Wednesday, November 3, 2010

Erection Day

ZOMG!1! I meant to write "Election Day" but for some reason I'm writing with a comically stereotypical Asian accent this morning.

Teh 'Bride and I had off yesterday day because it was election day so we went out and voted1.

Now that baseball season is over (Congrats to the SF Trannies and their #1 fan!1!), I've got a bit more time on my hands to do stuff that had been getting short shrift earlier, such as reading. So yesterday, even though, in addition to voting, I brewed a bock beer; went to the Home Despot (Motto: "Don't buy what you want; buy what I fucking tell you to buy, maggot!1!") to get salt for our water purification system; did various chores around the house; ran 9.42 miles2 — even though I did all that, I still managed to read like 50 pages of the book I'm currently reading.

That book, by the way, is The Disappearing Spoon, which is a book about the periodic table but that I'm pretty sure I've fatuously told more than one person is about the periodical table, because, what with me being a librarian and all, I have a difficult time saying periodic without unthinkingly adding -al. And if you don't know the difference between the two, please never send me a magazine subscription through the mail.

Anyroad, Teh Disappearing Spoon is one of those popular science titles that I occasionally pick up in my never-ending battle against my science-ignorance, a battle that never ends precisely because these stupid fucking popular science books never really enlighten me much because they're either not really about the science (TDS is not exactly a chemistry textbook; more like a collection of gossipy anecdotes about the periodic table and the men and women who loved it); or, if they are about the science, I'm too fucking3 thick-skulled to understand what they're saying, even when it's dumbed down. For example, I loved Brian Greene's The Elegant Universe and The Fabric of the Cosmos but if you asked me to say something meaningful — just one fumigant thing — about either, I'd be hard-pressed to do so; because just as one concept is kinda-sorta taking hold in my head, another comes along and pushes that first one out, which is essentially the Story of My and Science's Life-Long Love-Hate Relationship. O, Science! Will you ever let me get past second base with you? I'd still call you in the morning4!

So this 5-month gap between the end of the World Series and the beginning of the new baseball season is the perfect time for me to start my Rdng Shxpr5 project. I have a few books still on my night table that I have to get through, but once I do, it'll be Shakespeare time, baby! Possibly as early as the end of this month.

No promises.
__________
I signed up for a 5K on 11/14 and my town's Turkey Trot (also 5k) on Thxgvg Dy.
___________
1 If it had actually been Erection Day, we'd've stayed home and ... done something else (that's what she said ... but by "something else" she meant clean the bathrooms!)

2 In 1:27:40; pace: 9:18; average mph: 6.5. I neither like nor dislike these numbers. I went out expecting to run no more than six, six-and-a-half miles, but it was a nice, cool, sunny day, so I improvised and even though I knew I was getting close to running 10 miles, which I'd've liked to do, I wasn't sure how close, so I just brought it on home where I learned that if I'd just run for maybe 5 minutes more, I'd've made it to 10 miles. O, well. 9.42 miles is still a pretty good start for the month, and I should have no problem getting to 100 miles for the month and, if I do that, 1000 for the year. I'm currently at 912.53, and even if I have an off-month in November, I should have little problem getting to 1000 early in December.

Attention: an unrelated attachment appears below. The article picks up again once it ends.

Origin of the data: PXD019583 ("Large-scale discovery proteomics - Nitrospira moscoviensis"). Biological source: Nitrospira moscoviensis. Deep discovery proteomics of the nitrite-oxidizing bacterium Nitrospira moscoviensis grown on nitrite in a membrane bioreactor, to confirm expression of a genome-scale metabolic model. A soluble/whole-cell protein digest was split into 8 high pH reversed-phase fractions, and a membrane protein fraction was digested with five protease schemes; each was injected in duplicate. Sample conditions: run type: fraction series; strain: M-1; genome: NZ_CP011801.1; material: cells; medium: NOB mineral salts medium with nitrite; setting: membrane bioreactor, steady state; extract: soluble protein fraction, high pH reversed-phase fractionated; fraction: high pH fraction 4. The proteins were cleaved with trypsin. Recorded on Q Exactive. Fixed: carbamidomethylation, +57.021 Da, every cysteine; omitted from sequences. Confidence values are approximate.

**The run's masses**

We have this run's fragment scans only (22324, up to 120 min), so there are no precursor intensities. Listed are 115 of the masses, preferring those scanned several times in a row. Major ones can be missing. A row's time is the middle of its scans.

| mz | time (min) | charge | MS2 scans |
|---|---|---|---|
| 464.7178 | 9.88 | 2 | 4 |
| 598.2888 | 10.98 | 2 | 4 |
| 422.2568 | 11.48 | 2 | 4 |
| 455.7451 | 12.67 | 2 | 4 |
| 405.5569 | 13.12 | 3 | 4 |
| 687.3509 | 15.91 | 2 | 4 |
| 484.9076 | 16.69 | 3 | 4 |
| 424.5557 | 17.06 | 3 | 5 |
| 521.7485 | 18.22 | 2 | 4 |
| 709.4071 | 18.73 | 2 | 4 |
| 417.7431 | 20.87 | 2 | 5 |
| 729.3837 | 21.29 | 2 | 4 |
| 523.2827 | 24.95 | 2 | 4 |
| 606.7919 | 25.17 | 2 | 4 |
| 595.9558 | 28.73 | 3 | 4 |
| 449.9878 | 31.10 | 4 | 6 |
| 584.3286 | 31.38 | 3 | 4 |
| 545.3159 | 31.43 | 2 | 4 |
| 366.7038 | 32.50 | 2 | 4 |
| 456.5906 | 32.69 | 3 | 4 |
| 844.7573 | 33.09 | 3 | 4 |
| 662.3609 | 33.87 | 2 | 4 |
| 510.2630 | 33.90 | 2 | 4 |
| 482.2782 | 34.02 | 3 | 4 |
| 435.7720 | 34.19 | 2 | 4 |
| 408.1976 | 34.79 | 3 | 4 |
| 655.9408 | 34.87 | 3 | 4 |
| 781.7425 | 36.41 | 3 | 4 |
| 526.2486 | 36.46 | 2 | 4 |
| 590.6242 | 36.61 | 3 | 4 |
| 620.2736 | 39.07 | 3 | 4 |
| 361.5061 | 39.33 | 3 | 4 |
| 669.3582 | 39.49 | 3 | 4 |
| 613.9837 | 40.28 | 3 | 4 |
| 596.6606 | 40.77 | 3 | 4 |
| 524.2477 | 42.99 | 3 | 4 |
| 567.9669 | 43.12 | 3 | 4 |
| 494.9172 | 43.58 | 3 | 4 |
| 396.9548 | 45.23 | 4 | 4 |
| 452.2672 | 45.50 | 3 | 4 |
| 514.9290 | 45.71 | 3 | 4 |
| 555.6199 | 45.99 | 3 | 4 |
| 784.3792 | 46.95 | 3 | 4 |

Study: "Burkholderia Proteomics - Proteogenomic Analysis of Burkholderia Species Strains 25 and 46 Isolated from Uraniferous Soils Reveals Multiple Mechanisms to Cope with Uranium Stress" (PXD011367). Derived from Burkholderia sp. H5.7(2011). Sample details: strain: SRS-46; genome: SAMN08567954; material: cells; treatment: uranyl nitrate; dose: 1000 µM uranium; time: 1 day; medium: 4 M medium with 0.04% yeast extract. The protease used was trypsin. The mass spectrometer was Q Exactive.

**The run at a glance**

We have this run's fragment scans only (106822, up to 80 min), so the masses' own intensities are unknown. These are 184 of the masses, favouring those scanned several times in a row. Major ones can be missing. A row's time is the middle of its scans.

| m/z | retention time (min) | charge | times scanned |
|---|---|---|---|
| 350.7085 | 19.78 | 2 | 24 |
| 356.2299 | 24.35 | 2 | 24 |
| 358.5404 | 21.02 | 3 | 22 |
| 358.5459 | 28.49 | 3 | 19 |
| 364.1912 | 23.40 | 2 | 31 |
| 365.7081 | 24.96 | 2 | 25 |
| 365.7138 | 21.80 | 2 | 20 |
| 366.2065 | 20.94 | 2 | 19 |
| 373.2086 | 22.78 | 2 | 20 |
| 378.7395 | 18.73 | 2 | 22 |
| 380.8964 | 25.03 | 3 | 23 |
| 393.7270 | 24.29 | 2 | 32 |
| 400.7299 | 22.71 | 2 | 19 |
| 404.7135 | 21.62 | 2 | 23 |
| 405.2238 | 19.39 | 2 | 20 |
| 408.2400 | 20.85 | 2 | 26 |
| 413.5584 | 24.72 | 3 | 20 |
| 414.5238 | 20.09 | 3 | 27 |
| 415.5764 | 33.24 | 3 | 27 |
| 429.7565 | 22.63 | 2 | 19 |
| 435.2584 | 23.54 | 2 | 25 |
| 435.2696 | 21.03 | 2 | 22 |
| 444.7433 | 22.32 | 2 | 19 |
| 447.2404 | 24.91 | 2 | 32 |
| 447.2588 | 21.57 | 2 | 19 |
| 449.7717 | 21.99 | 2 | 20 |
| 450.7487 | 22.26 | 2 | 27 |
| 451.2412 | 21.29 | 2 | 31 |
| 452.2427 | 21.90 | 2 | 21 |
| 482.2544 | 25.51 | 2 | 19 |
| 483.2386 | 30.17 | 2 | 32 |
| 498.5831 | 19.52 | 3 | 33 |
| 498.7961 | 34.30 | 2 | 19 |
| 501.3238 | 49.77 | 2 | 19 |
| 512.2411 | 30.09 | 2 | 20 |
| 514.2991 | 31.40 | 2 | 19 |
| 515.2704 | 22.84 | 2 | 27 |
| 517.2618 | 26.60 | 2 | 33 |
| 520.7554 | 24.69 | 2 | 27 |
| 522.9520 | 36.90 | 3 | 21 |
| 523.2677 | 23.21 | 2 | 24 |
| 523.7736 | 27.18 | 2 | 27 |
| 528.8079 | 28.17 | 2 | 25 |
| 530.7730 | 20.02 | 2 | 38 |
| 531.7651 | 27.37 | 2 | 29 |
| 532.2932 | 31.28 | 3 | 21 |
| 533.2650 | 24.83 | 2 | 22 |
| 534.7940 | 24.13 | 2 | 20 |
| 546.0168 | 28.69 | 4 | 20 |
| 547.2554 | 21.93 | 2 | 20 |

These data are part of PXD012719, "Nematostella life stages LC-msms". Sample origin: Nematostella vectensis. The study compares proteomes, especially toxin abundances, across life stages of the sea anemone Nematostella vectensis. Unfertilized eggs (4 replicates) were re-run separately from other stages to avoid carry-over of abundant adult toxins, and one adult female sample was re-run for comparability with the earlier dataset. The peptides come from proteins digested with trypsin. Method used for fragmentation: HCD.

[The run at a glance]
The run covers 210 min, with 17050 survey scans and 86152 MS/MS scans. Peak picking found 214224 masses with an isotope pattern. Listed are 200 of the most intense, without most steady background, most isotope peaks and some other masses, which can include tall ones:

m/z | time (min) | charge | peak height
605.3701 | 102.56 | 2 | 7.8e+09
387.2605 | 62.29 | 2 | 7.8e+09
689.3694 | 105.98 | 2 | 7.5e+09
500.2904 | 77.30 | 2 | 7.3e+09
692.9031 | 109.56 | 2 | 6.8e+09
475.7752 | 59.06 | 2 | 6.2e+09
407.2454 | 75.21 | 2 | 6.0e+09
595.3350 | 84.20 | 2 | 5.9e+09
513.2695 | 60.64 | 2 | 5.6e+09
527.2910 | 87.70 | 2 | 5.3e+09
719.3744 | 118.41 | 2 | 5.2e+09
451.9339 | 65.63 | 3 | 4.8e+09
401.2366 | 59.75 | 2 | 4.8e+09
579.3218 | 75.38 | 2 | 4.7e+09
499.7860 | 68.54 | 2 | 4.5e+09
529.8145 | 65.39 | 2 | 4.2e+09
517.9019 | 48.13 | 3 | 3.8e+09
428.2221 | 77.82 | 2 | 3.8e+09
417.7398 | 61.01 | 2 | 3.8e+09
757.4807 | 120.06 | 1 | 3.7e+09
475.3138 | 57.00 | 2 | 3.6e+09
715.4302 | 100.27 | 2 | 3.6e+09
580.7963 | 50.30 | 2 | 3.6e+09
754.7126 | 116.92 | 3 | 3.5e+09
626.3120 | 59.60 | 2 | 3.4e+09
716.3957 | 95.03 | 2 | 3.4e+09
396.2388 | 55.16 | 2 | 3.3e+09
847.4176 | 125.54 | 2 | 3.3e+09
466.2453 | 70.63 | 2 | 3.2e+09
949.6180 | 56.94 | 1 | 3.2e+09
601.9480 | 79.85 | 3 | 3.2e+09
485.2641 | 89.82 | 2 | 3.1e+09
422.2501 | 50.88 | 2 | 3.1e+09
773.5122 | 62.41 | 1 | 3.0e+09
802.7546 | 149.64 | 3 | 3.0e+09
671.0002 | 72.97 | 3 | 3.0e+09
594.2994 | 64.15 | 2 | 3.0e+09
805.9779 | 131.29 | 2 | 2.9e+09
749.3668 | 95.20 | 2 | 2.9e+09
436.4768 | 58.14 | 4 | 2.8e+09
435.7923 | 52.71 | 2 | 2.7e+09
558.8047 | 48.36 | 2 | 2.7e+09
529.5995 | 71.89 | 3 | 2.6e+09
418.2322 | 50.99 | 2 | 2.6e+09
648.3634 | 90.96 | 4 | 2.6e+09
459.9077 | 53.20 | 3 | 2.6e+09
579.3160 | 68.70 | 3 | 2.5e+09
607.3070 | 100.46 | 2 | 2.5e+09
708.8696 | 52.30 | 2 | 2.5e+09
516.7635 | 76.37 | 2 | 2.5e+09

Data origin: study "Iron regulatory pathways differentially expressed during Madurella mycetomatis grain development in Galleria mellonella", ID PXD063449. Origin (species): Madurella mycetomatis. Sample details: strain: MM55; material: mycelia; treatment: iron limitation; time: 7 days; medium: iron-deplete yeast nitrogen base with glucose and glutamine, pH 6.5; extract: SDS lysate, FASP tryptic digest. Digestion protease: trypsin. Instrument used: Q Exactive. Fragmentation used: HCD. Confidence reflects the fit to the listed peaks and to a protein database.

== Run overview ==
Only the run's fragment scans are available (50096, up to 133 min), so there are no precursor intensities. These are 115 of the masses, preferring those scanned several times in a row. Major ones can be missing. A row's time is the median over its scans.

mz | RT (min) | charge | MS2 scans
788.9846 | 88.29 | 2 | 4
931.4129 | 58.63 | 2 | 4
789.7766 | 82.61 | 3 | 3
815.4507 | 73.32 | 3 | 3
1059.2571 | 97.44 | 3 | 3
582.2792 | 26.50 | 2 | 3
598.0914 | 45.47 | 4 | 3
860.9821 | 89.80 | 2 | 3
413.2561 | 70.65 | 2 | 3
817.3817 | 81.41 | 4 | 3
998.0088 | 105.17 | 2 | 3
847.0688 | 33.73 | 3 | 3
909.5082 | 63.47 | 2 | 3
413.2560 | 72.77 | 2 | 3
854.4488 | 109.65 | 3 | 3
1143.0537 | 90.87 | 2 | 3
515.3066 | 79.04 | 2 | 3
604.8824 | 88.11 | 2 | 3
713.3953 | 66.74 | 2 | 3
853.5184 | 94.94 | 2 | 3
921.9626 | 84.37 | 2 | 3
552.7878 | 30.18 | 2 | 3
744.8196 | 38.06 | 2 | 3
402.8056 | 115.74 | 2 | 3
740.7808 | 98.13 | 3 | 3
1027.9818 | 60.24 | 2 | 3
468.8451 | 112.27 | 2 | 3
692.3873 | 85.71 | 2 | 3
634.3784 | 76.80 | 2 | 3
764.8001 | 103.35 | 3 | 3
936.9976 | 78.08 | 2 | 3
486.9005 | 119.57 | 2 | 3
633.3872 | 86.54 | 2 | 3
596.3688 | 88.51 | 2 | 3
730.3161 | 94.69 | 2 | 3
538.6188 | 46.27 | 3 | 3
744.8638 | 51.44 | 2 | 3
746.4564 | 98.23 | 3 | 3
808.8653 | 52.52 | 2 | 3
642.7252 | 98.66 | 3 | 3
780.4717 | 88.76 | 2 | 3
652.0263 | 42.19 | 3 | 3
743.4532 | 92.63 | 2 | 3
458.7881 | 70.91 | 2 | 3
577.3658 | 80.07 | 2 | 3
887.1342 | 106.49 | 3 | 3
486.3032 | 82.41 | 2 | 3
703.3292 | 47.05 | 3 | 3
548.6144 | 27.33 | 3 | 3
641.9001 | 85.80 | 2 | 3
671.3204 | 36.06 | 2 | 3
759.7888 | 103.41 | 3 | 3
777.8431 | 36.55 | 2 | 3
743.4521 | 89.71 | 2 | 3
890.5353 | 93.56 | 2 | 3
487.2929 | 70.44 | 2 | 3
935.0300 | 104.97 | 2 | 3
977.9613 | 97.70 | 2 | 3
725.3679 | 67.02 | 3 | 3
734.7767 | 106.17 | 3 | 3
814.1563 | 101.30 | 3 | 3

Barring, that is, catastrophic circumstances beyond my control, such as a running-ending injury of some sort. For let us not forget what Thomas Hardy reminded us of in his poem, "The Convergence of the Twain": While vainglorious man is busily constructing his "unsinkable" Titanic, God's in His heaven assiduously constructing His iceberg, the existence of which vainglorious man wots not of. (Technically? I think God may have constructed the iceberg waaay before man did the Titanic. So Hardy got that part wrong.)

And so my obvious point here is that if I don't make it to 1000 miles for the year, it will be the Greatest Catastrophe Known to Man since the Sinking of the Titanic. But even if that happens, even if I don't get to 1000 for the year ... My Heart Will Go On ... unless the injury turns out to be something like spontaneous heart-combustion. In that case, My N*ts@ck Will Go On. Because what are the chances I'd get spontaneous heart-combustion and spontaneous n*ts@ck-combustion? Pffttt! Like, nil.

3 Okay, explain this to me:

What is Blogger, coy, or something? Because, incompetent typist that I am, I originally misspelt "fucking" above, thus: "fuckign". And Blogger (working, I suppose, in conjunction with my Mac's dictionary? I guess?) realized this was a misspelling, and made the following suggestions:

"Fumigant"? Really?

Okay, so Blogger (and my Mac) are both pretending they don't even know the word "fucking", because they don't even suggest that obvious alternative; getting all, Such language! O, my virgin microprocessor! But here's the thing:

If you change "fuckign" to "fucking", Blogger (and the Mac) do NOT underline the latter in red and thereby designate it a misspelling, and here's the proof:


So you do know the word "fucking", Blogger and Mac! But you still want me to call myself "fumigant thick-skulled"?

Fumigant PRUDES!1!

4 Full Disclosure: What I'll call you is: A Whoo-wer!1!

5 There are six authenticated William Shakespeare signatures in existence. In none of them does he sign his name "Shakespeare"; that spelling is merely the one everyone has agreed on5a. I was told once, long ago, that one of the spellings Teh Bard himself used was "Shxpr", which tickled me, for some reason, probably the fact that he didn't even stop to use a vowel, and so I took to using that one myself a lot, and I even have my TypeIt4Me utility on my Mac at home set up to expand "Shxpr" into "Shakespeare", if I so desire. Sadly, it turns out not to be true that Shxpr ever signed his name that way ... that we know of. You'll find his name spelled that way passim, in documents of the time, but not by Shakespeare himself. But I refuse to let go of this spelling because I'm perverse.

5a The various spellings: Willm Shakp, William Shaksper, Wm Shakspe, William Shakspere, Willm Shakspere, and William Shakspeare. "Shakp" is good, but it has that vowel and ... no "x"! Face it, it's no "Shxpr"! Not by a long shot.